As seen in FIG. 1 and noted above, one side of the thermo-electric module(s) 42 T contact or form the wafer contact surface 40, and the opposite surface is disposed to form good thermal contact with the casing or jacket 52 of the thermal regulator 50. The thermal regulator 50 has jacket 52 which defines thermal transfer fluid passages 54. The thermal regulator 50 also includes thermal fluid supply 56 and suitable piping or conduits 58 connecting the fluid passages 54 in jacket 52 to the supply 56. In this embodiment, the fluid jacket 52 is located within the vessel, and accordingly apertures may be formed through the vessel wall to allow passage of the supply and return sections of conduit 58 through the vessel wall to the jacket 52. In alternate embodiments however, the jacket of the thermal regulator may be included in or outside the vessel wall if desired. The thermal fluid supply 56 may have a suitable heating source (not known), such as for example a heating coil, and a suitable cooling source (not shown), such as for example a radiator or a heat sink, which are used to maintain the thermal fluid, and hence the jacket 52 at a desired temperature. The jacket 52 and fluid supply may include appropriate instrumentation (not shown) connected to the controller 100 to register thermal fluid temperatures and enable the controller to regulate the heating and cooling sources to maintain the thermal fluid at the desired temperature.
 The thermal regulator 50 maintains the chamber pressure vessel, and hence the environment within plenum 18 at the desired temperature during the cleaning process. The thermo-electric module(s) 42 T are used to locally cycle the temperature of the wafer contact surface 40 by moving heat from or to the surface 40. The thermal regulator 50 operating at the steady state desired temperature complements the cyclic operation of the thermo-electric module(s) 42 T. The thermal regulator 50 removes heat drawn from the wafer contact surface 40 by the module(s) 42 T, and supplies heat when the module(s) 42 T heat the surface 40. By way of example, the desired temperature of the chamber 12 and its contents may be a temperature at or above 305° K (32° C.), the critical temperature of the CO2 cleaning fluid (see FIG. 2). Accordingly, the temperature of the thermal regulator 50 may be set in a range about the chamber desired temperature (accounting for outer heat losses/gains of chamber 12) to maintain the chamber at its desired temperature. During the cleaning process, the thermal-electric module(s) 42 T may be energized (by directing current through circuit 44 in a desired direction) to cool the wafer contact surface 40 to a temperature below the critical temperature of the CO2 fluid. The chamber 12 is shown in this condition in FIG. 1A. The substantially no thermal lag between the thermal change of the cooling outer surface of the thermo-electric module(s) 42 T and the thermal change of surface 40 ensures that the temperature of the contact surface 40 drops immediately as the thermo-electric module(s) is energized. As seen in FIG. 1A, operation of the thermo-electric module(s) 42 T to cool surface 40, causes the thermo-electric module(s) to drain heat (indicated by arrow Q1 in FIG. 1A) away from surface 40.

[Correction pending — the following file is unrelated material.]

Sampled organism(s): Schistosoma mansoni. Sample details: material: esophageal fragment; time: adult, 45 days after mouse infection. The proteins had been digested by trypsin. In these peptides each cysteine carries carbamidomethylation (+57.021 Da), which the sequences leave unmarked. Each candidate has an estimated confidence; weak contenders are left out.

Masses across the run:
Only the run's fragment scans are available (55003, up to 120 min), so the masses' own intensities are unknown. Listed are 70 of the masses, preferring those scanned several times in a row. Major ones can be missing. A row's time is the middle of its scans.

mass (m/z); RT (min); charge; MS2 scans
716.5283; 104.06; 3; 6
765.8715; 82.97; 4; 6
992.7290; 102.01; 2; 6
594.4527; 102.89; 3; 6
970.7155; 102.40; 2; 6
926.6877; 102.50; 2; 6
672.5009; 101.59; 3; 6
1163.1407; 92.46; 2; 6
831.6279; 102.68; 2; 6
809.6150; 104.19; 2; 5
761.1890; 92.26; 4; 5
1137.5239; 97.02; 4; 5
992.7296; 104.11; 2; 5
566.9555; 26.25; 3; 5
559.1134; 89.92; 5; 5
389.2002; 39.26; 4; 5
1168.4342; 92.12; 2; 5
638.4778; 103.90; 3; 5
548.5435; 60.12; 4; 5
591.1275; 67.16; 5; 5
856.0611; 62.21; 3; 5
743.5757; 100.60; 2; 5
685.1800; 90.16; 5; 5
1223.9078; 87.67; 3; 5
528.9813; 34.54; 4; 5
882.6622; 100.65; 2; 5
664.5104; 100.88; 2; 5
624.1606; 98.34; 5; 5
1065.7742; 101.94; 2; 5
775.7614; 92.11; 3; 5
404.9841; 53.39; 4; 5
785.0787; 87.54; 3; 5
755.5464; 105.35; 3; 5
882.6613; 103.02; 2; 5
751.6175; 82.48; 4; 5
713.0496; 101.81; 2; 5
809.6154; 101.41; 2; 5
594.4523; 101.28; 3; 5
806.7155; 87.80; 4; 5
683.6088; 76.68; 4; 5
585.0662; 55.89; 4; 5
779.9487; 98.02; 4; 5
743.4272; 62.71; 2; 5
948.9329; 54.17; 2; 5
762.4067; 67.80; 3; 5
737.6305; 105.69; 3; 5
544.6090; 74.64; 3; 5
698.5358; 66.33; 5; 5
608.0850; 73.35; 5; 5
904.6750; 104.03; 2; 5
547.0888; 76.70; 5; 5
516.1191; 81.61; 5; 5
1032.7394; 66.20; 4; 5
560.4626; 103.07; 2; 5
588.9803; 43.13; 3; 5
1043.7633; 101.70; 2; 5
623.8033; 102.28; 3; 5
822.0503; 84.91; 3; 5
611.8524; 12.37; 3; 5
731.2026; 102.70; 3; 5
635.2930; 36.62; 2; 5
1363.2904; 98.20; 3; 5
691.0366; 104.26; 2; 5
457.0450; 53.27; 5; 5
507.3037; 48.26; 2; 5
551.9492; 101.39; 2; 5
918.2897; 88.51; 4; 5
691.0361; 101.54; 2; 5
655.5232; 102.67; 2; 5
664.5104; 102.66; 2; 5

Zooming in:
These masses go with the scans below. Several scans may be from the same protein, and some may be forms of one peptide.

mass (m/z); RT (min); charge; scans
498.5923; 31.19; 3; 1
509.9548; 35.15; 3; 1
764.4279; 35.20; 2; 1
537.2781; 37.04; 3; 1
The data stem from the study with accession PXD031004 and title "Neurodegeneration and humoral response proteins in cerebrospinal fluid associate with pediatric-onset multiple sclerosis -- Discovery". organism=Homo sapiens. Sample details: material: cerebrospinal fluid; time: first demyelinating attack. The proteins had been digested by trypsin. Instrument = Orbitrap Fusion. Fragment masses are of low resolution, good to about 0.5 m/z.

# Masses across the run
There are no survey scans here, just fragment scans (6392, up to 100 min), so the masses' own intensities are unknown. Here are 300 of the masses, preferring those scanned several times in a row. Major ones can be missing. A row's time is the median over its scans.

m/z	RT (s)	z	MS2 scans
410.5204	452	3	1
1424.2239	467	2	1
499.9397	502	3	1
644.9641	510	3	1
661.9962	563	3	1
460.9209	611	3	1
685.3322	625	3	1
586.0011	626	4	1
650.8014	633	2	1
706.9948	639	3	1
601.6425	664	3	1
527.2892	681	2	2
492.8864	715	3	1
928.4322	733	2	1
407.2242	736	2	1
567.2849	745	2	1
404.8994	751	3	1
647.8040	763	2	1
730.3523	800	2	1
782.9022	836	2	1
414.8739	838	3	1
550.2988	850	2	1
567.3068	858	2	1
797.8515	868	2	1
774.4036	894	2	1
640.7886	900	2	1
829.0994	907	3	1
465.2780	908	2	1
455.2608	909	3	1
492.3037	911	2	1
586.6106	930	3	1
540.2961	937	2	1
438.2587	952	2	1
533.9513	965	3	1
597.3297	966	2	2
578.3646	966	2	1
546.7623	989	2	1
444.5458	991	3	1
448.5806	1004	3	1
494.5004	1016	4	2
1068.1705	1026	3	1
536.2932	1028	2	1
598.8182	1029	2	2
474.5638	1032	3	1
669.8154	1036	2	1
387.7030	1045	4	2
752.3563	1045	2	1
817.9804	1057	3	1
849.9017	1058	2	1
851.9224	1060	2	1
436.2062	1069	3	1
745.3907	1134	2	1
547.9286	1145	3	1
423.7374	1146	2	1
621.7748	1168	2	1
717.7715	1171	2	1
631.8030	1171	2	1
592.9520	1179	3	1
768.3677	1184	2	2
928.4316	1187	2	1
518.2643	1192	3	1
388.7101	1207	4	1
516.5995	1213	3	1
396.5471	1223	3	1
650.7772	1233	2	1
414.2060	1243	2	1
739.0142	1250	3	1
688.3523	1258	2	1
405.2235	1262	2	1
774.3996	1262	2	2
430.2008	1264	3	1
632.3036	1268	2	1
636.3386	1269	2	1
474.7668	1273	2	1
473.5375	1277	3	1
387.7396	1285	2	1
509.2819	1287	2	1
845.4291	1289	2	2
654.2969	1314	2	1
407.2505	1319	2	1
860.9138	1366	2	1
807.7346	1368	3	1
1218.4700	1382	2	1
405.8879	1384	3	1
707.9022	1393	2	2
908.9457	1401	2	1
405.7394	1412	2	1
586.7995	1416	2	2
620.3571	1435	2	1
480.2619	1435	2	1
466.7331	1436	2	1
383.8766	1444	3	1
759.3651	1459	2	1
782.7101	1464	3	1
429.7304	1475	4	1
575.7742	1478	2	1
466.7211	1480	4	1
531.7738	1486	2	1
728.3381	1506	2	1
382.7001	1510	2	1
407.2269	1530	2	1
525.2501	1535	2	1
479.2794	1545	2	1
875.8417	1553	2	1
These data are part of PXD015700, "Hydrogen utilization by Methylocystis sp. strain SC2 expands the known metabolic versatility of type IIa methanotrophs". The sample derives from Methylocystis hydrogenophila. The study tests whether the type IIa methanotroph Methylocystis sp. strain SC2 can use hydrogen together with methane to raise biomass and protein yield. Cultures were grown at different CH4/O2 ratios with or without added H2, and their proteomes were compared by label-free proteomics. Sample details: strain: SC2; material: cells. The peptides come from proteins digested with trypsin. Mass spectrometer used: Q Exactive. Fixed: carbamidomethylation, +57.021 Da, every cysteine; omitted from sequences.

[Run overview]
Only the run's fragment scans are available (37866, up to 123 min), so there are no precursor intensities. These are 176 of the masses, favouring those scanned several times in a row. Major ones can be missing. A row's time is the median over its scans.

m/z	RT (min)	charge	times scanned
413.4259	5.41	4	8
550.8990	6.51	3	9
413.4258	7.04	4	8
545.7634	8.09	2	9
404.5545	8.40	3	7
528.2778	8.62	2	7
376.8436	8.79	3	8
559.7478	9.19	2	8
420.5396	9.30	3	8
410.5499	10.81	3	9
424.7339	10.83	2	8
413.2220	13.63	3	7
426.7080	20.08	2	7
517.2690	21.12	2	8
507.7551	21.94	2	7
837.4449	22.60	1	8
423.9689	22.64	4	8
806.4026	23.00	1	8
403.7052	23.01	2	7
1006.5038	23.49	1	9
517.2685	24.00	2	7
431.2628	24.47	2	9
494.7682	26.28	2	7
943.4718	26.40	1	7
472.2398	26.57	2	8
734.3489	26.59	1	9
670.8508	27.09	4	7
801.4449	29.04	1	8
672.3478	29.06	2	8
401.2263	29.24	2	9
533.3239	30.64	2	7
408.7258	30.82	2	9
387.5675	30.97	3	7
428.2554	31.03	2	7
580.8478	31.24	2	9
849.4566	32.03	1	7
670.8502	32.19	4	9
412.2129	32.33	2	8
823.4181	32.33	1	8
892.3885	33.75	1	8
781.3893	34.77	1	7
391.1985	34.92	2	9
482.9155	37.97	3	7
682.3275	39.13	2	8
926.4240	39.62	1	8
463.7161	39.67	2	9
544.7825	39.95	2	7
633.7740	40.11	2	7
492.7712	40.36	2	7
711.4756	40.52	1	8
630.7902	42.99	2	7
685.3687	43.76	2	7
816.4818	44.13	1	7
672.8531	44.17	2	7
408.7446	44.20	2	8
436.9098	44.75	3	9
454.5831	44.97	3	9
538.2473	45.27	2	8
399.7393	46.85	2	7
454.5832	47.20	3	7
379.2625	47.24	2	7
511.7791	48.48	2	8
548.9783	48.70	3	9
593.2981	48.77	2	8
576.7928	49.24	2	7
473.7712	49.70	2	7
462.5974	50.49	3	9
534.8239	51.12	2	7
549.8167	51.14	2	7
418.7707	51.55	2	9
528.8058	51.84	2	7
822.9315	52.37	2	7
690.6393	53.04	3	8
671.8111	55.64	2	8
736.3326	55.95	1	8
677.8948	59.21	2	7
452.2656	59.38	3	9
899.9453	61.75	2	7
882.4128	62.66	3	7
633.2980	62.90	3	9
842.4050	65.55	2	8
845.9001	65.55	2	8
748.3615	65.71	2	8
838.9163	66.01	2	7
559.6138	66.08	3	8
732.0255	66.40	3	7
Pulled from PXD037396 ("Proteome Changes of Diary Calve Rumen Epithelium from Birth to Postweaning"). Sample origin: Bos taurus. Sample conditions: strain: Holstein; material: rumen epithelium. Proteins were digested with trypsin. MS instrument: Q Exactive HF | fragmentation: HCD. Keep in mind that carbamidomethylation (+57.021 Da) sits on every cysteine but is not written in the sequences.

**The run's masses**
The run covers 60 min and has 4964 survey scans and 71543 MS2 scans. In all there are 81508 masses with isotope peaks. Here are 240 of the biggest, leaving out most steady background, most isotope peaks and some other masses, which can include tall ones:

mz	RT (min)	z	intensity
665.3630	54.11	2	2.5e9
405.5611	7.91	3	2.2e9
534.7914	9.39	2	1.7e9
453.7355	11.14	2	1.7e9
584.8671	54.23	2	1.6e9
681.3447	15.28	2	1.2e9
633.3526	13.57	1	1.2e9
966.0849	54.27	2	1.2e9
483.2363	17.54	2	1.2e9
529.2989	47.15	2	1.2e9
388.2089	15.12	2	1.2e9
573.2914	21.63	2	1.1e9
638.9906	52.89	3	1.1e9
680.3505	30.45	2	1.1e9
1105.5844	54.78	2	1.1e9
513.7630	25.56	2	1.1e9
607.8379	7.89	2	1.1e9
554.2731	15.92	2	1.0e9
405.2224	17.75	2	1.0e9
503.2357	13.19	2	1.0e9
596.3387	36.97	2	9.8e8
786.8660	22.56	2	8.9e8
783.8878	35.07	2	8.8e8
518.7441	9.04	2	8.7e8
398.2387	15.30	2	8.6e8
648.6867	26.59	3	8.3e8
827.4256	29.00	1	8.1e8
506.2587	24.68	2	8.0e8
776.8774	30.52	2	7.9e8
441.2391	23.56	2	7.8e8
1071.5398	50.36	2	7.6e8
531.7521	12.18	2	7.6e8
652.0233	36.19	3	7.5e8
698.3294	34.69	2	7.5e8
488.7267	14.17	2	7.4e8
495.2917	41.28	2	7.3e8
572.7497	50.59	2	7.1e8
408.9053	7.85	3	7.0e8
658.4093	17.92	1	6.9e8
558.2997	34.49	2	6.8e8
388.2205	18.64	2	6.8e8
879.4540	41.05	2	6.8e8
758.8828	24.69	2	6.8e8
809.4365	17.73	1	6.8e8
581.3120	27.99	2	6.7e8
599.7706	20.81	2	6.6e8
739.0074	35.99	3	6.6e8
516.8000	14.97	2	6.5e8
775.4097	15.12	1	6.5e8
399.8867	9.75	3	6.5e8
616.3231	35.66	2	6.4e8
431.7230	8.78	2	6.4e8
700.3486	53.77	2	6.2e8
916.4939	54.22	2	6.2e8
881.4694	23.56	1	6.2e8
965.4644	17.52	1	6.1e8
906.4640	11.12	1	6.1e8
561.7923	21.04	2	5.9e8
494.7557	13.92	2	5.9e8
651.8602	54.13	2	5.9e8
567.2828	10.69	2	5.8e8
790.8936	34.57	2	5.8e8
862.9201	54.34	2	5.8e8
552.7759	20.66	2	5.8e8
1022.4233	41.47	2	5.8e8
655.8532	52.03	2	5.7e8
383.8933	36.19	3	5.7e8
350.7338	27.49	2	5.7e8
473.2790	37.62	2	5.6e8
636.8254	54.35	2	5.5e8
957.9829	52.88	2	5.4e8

The thermo-electric module(s) outer surface (opposite the cooling surface) in contact with the thermal regulator jacket 52 is heated, the heat Q1 is transferred via contact with the jacket 52 to the thermal regulator 50 and is subsequently removed by the thermal transfer fluid of the regulator. To complete the cycle, the thermo-electric module(s) 42T is energized (by reversing the direction of current through circuit 44) to rapidly heat the contact surface 40 back to or above the critical temperature of the cleaning fluid. The chamber 12 is shown in this condition in FIG. 1B. In this case, heat is moved by the module(s) 42 T (in the direction indicated by arrow Q2 in FIG. 1B) to the contact surface 40 of the chamber 12. The outer surface of the module(s) 42 T in contact with jacket 52 of the thermal regulator is cooled, while the outer surface in contact with surface 40 is heated. The thermal regulator 50 replenishes the heat moved by the thermo-electric module(s) 42 T to the contact surface 40.